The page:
I have been interested in monitoring and keep track of my weight. In the past, I have used different phone apps to track my weight. They work reasonably well, but I was thinking of reading weight data directly from my weighing scale and upload the data to an online database.
It meant that I needed a micro-controller connect to my house WIFI connection and upload that data to somewhere in the cloud. I have seen some projects online that use an arduino for this purpose. They use arduino to serially send information to computer. The information on the computer can be potentially sent to an online database. One could also upload data directly from arduino to internet using a wifi shield, but this makes it more expensive. I was therefore more inclined towards Raspberry pi because it connects to wifi easily and can read data from weighing scale. I was also inclined in programming in python on raspberry pi rather than C, which I am not very proficient.
Choice of weighing scale
I looked around some projects online and found a weighing scale that seemed easy to get data from by reading the LED signals. I bought the same model for around 20 bucks at my local target. The first thing I noticed after opening this scale was that it did not look similar to what was described at fivevolt blog. I did not see the four transistors and HC164 of which the author talks about in his blog. May be the manufacturer changed the design or they have different versions of it. I was disappointed.
The PCB on the weighing scale had a epoxy covered region, which I presume is the microcontroller and it is connected to a big chip on the board. I looked at the name of the big chip on the pcb board and I can barely read TM1628. A simple google search revealed that it was an LED controller for the led display. The led display has four grids (digits). Each of this digit is a 8 segment display. TM1628 controls which grids and segments were to be lit or not (HI or LOW). So I can see 12 wires going from LED controller to LED display (four for controlling each grid and eight for the 7 segment display of each grid). I could figure out which wires correspond to which grid and which segment and tried to solder wires. But that meant I have to read 12 digital signals (Hi or Low) using raspberry pi GPIO. This also looks very ugly too. So I decided to take a different route instead.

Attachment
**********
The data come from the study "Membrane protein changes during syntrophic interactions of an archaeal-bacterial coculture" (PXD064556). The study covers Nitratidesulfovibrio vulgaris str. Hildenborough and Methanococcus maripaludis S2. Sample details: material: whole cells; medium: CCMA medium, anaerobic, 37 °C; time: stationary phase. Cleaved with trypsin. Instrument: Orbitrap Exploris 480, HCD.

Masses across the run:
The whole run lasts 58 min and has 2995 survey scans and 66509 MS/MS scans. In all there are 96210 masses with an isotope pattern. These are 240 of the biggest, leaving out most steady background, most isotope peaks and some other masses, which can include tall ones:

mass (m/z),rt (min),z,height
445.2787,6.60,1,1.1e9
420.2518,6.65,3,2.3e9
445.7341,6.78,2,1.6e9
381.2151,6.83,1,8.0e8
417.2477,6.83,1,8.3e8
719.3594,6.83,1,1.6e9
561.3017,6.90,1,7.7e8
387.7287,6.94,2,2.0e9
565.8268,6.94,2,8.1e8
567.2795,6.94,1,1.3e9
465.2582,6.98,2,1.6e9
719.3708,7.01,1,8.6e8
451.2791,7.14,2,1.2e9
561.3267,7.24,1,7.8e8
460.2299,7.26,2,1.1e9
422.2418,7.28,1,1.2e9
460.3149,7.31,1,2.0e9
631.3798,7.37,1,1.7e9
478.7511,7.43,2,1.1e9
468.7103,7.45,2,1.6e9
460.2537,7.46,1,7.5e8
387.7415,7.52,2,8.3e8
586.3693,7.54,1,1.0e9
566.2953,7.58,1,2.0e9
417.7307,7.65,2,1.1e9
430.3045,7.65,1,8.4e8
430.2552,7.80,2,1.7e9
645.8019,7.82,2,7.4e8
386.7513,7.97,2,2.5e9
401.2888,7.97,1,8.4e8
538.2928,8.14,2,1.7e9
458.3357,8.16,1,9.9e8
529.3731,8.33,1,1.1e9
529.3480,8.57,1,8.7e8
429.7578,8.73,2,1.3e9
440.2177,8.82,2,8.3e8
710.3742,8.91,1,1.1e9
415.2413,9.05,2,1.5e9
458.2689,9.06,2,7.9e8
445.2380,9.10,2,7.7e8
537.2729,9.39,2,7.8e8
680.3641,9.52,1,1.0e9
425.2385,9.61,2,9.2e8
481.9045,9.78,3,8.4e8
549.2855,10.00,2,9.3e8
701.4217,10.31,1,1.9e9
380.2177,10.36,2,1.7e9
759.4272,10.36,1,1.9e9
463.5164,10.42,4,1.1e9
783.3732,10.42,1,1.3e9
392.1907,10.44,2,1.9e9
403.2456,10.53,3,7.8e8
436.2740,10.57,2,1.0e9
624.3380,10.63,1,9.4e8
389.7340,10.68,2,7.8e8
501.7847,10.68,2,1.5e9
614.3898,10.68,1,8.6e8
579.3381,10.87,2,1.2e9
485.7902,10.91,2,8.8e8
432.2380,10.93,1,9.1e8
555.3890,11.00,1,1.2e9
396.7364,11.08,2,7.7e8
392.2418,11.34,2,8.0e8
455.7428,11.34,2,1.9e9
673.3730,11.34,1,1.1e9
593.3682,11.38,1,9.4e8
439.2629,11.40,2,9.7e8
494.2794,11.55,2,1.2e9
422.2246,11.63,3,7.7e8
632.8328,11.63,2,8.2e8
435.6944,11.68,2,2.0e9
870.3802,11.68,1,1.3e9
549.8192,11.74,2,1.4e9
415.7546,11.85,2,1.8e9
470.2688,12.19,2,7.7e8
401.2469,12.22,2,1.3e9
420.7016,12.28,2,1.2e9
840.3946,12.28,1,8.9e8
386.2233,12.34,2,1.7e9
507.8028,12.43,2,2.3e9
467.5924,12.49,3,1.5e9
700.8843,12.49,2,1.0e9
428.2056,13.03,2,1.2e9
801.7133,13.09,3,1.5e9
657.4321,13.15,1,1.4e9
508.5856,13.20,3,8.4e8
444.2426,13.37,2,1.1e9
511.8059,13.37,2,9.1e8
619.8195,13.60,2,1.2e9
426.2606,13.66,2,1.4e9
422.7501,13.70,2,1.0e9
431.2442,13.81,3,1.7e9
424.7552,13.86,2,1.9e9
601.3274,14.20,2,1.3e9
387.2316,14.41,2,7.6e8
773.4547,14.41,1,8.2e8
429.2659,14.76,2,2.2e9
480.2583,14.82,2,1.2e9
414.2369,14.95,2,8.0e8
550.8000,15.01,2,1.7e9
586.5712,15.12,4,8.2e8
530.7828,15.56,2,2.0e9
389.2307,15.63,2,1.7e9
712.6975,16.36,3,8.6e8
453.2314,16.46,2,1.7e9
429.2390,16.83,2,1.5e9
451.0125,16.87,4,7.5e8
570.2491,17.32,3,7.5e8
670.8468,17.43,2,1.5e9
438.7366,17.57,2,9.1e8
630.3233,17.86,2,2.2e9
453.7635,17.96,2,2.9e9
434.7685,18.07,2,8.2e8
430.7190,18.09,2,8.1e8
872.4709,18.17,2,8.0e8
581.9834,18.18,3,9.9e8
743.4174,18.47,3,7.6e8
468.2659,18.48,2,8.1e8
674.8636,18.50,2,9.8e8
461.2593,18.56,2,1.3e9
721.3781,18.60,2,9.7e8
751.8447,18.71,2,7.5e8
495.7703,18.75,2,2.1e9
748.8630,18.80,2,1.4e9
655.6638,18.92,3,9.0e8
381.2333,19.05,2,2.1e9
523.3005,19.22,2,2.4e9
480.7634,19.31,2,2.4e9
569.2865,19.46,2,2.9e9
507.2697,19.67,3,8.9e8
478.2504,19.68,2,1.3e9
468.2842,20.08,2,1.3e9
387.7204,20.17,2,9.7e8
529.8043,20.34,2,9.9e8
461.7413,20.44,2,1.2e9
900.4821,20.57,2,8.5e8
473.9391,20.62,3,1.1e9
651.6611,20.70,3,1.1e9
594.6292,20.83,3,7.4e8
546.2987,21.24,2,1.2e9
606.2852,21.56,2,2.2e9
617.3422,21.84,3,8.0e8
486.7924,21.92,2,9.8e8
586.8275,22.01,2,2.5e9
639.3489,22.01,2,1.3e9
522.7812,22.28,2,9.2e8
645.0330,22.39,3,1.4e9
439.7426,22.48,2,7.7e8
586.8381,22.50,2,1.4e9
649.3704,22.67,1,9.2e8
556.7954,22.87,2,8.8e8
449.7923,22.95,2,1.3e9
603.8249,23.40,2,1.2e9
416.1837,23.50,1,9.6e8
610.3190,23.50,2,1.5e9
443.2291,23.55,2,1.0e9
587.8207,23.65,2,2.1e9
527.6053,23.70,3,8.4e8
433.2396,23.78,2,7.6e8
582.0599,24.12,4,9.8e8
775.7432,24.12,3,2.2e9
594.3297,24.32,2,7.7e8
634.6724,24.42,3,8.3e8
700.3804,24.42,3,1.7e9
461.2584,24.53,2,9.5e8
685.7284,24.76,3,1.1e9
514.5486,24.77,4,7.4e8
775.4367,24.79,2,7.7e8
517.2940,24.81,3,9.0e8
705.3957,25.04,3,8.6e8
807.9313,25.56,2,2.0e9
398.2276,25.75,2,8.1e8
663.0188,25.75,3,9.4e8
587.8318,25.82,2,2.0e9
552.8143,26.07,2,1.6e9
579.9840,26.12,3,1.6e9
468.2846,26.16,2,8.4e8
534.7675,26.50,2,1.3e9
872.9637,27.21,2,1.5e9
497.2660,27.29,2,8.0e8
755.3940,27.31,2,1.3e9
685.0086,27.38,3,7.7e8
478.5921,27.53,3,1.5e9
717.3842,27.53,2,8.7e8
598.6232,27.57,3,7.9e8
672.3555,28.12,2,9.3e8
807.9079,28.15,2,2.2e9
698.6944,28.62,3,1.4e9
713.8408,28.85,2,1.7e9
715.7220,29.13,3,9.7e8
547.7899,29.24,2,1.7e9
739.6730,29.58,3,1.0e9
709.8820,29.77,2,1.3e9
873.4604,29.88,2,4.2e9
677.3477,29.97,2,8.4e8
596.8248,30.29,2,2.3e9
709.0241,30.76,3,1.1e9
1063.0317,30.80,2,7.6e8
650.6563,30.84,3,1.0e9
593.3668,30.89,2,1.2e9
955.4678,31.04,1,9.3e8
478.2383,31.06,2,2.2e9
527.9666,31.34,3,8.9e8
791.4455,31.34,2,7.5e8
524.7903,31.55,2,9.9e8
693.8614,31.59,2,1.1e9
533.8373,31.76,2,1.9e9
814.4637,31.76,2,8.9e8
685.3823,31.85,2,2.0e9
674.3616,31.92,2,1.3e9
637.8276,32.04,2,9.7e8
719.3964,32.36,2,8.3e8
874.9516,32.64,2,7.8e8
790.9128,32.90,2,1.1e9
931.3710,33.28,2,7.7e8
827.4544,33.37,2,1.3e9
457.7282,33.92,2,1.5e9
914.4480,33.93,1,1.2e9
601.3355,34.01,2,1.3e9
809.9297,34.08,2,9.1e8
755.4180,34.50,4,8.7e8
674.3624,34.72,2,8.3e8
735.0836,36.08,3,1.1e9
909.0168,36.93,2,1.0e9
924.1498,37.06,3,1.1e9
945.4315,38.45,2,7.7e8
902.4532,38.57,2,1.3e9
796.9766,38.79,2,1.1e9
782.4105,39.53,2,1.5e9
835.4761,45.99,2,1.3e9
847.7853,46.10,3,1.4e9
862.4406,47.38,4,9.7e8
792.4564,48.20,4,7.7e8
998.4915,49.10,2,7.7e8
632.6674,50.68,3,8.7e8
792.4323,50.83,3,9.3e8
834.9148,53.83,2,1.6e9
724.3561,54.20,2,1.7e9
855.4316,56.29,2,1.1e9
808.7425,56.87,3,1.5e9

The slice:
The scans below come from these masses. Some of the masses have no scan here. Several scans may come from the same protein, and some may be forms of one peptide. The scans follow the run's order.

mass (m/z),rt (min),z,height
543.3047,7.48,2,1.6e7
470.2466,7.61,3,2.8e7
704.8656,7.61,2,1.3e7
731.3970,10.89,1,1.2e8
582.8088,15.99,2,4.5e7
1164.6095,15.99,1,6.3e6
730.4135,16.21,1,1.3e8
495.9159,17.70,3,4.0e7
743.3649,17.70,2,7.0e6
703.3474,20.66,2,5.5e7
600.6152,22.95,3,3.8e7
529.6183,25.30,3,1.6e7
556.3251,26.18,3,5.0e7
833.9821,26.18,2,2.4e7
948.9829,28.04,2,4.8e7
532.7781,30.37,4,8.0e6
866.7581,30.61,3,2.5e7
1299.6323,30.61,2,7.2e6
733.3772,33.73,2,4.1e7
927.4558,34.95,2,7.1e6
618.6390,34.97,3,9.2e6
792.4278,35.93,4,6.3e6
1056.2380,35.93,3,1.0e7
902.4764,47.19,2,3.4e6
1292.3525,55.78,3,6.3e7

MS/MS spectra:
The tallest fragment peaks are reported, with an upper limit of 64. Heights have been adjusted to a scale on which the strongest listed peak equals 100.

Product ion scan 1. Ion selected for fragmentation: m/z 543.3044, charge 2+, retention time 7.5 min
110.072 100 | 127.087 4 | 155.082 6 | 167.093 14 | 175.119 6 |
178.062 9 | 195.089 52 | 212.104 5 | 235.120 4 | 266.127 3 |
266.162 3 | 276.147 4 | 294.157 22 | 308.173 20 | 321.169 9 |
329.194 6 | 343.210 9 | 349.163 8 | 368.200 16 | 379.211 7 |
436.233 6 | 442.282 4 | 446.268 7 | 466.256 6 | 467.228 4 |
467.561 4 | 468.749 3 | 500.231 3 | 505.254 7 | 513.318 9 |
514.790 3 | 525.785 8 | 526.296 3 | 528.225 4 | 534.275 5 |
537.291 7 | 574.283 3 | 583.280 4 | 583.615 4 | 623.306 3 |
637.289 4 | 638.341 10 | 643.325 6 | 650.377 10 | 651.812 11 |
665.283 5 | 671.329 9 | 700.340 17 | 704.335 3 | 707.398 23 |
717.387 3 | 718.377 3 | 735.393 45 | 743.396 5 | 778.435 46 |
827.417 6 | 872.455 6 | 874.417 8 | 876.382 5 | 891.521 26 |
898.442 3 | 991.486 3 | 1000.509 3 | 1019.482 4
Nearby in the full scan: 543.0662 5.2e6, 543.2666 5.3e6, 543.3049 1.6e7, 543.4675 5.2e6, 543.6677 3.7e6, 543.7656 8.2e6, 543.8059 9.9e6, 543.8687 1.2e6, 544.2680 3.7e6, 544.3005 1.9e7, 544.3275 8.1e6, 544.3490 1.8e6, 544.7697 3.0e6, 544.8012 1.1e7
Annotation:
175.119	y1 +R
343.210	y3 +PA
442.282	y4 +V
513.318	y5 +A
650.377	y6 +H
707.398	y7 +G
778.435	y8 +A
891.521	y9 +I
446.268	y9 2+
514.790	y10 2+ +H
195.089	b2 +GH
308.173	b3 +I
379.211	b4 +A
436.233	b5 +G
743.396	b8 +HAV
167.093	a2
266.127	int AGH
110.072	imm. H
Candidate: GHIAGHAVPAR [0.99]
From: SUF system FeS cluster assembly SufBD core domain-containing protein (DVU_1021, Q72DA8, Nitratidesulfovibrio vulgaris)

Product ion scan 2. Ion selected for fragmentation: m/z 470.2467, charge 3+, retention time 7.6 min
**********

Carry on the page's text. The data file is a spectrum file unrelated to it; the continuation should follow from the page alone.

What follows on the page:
Understanding how data was being processed inside
A close inspection revealed that the microcontroller onboard was sending instructions to TM1628 using SPI protocol. So I intercepted these SPI specific voltage pulses (3.3V) using Raspberry Pi as shown in figure below.
SPI bus consists of master and slave and has four lines in between them, which are MOSI, MISO, SCLK and SS (for more information see here. In this case, the TM1628 is the slave and the microcontroller on board is the master. The slave does not send any data to the microcontroller so there is no MISO line. SCLK is the clock signal. MOSI and SS line are referred as DIO and STB respectively in the TM1628 manual.
Schematic of the hacked weighing scale
After intercepting the STB, SCLK and DIO with raspberry pi as shown in the above figure (used bitscope package to read these signals). A typical pattern looks like this:
Each green line in the DIO contains data that is synced to STB and SCLK. When I zoom on the each green line I see the following:
Bits of data are being sent out in the DIO line at the rising edge of the clock signal.To decode these bytes.
When I just step on the weighing scale and get down, weighing scale displayed “0.0” for some time and then the display turns off. I was able to get the bytes for this action and start to decode according to the TM1628 manual. Below are the bytes being sent and the decoded information for the action of just stepping on and stepping of the weighing scale.
The order in which bytes are sent is shown below:
Command 1 and command 2 prepare the display. Command 3 helps in preparing the grid/digit. It can be seen from the above figure, once a grid is prepared, a character is being written to that grid/digit. This process starts from the first grid and ends at the fifth grid. This cycle repeats many times. The cycle repeats so fast that we think the display is not changing. I used the following cheat sheets for decoding the above data bytes.
Following table is for command 3 where a certain grid/digit has to being chosen.
Following table shows the bytes for displaying a certain character on a certain grid/digit.
Code to capture the data
Once I understood the commands being sent and how to interpret them, I wrote a python code that uses PIGPIO to read these commands.
I also added the capability to select a user with a rotary switch and assign weight information. A user can be guest, myself or my wife.
Weight information is written to a file locally and also uploads the information to plotly for visualization.
Below is the youtube video of how the program works (without plotly integration)
Below is the plotly image showing the weight data collected over a year. I am still overweight.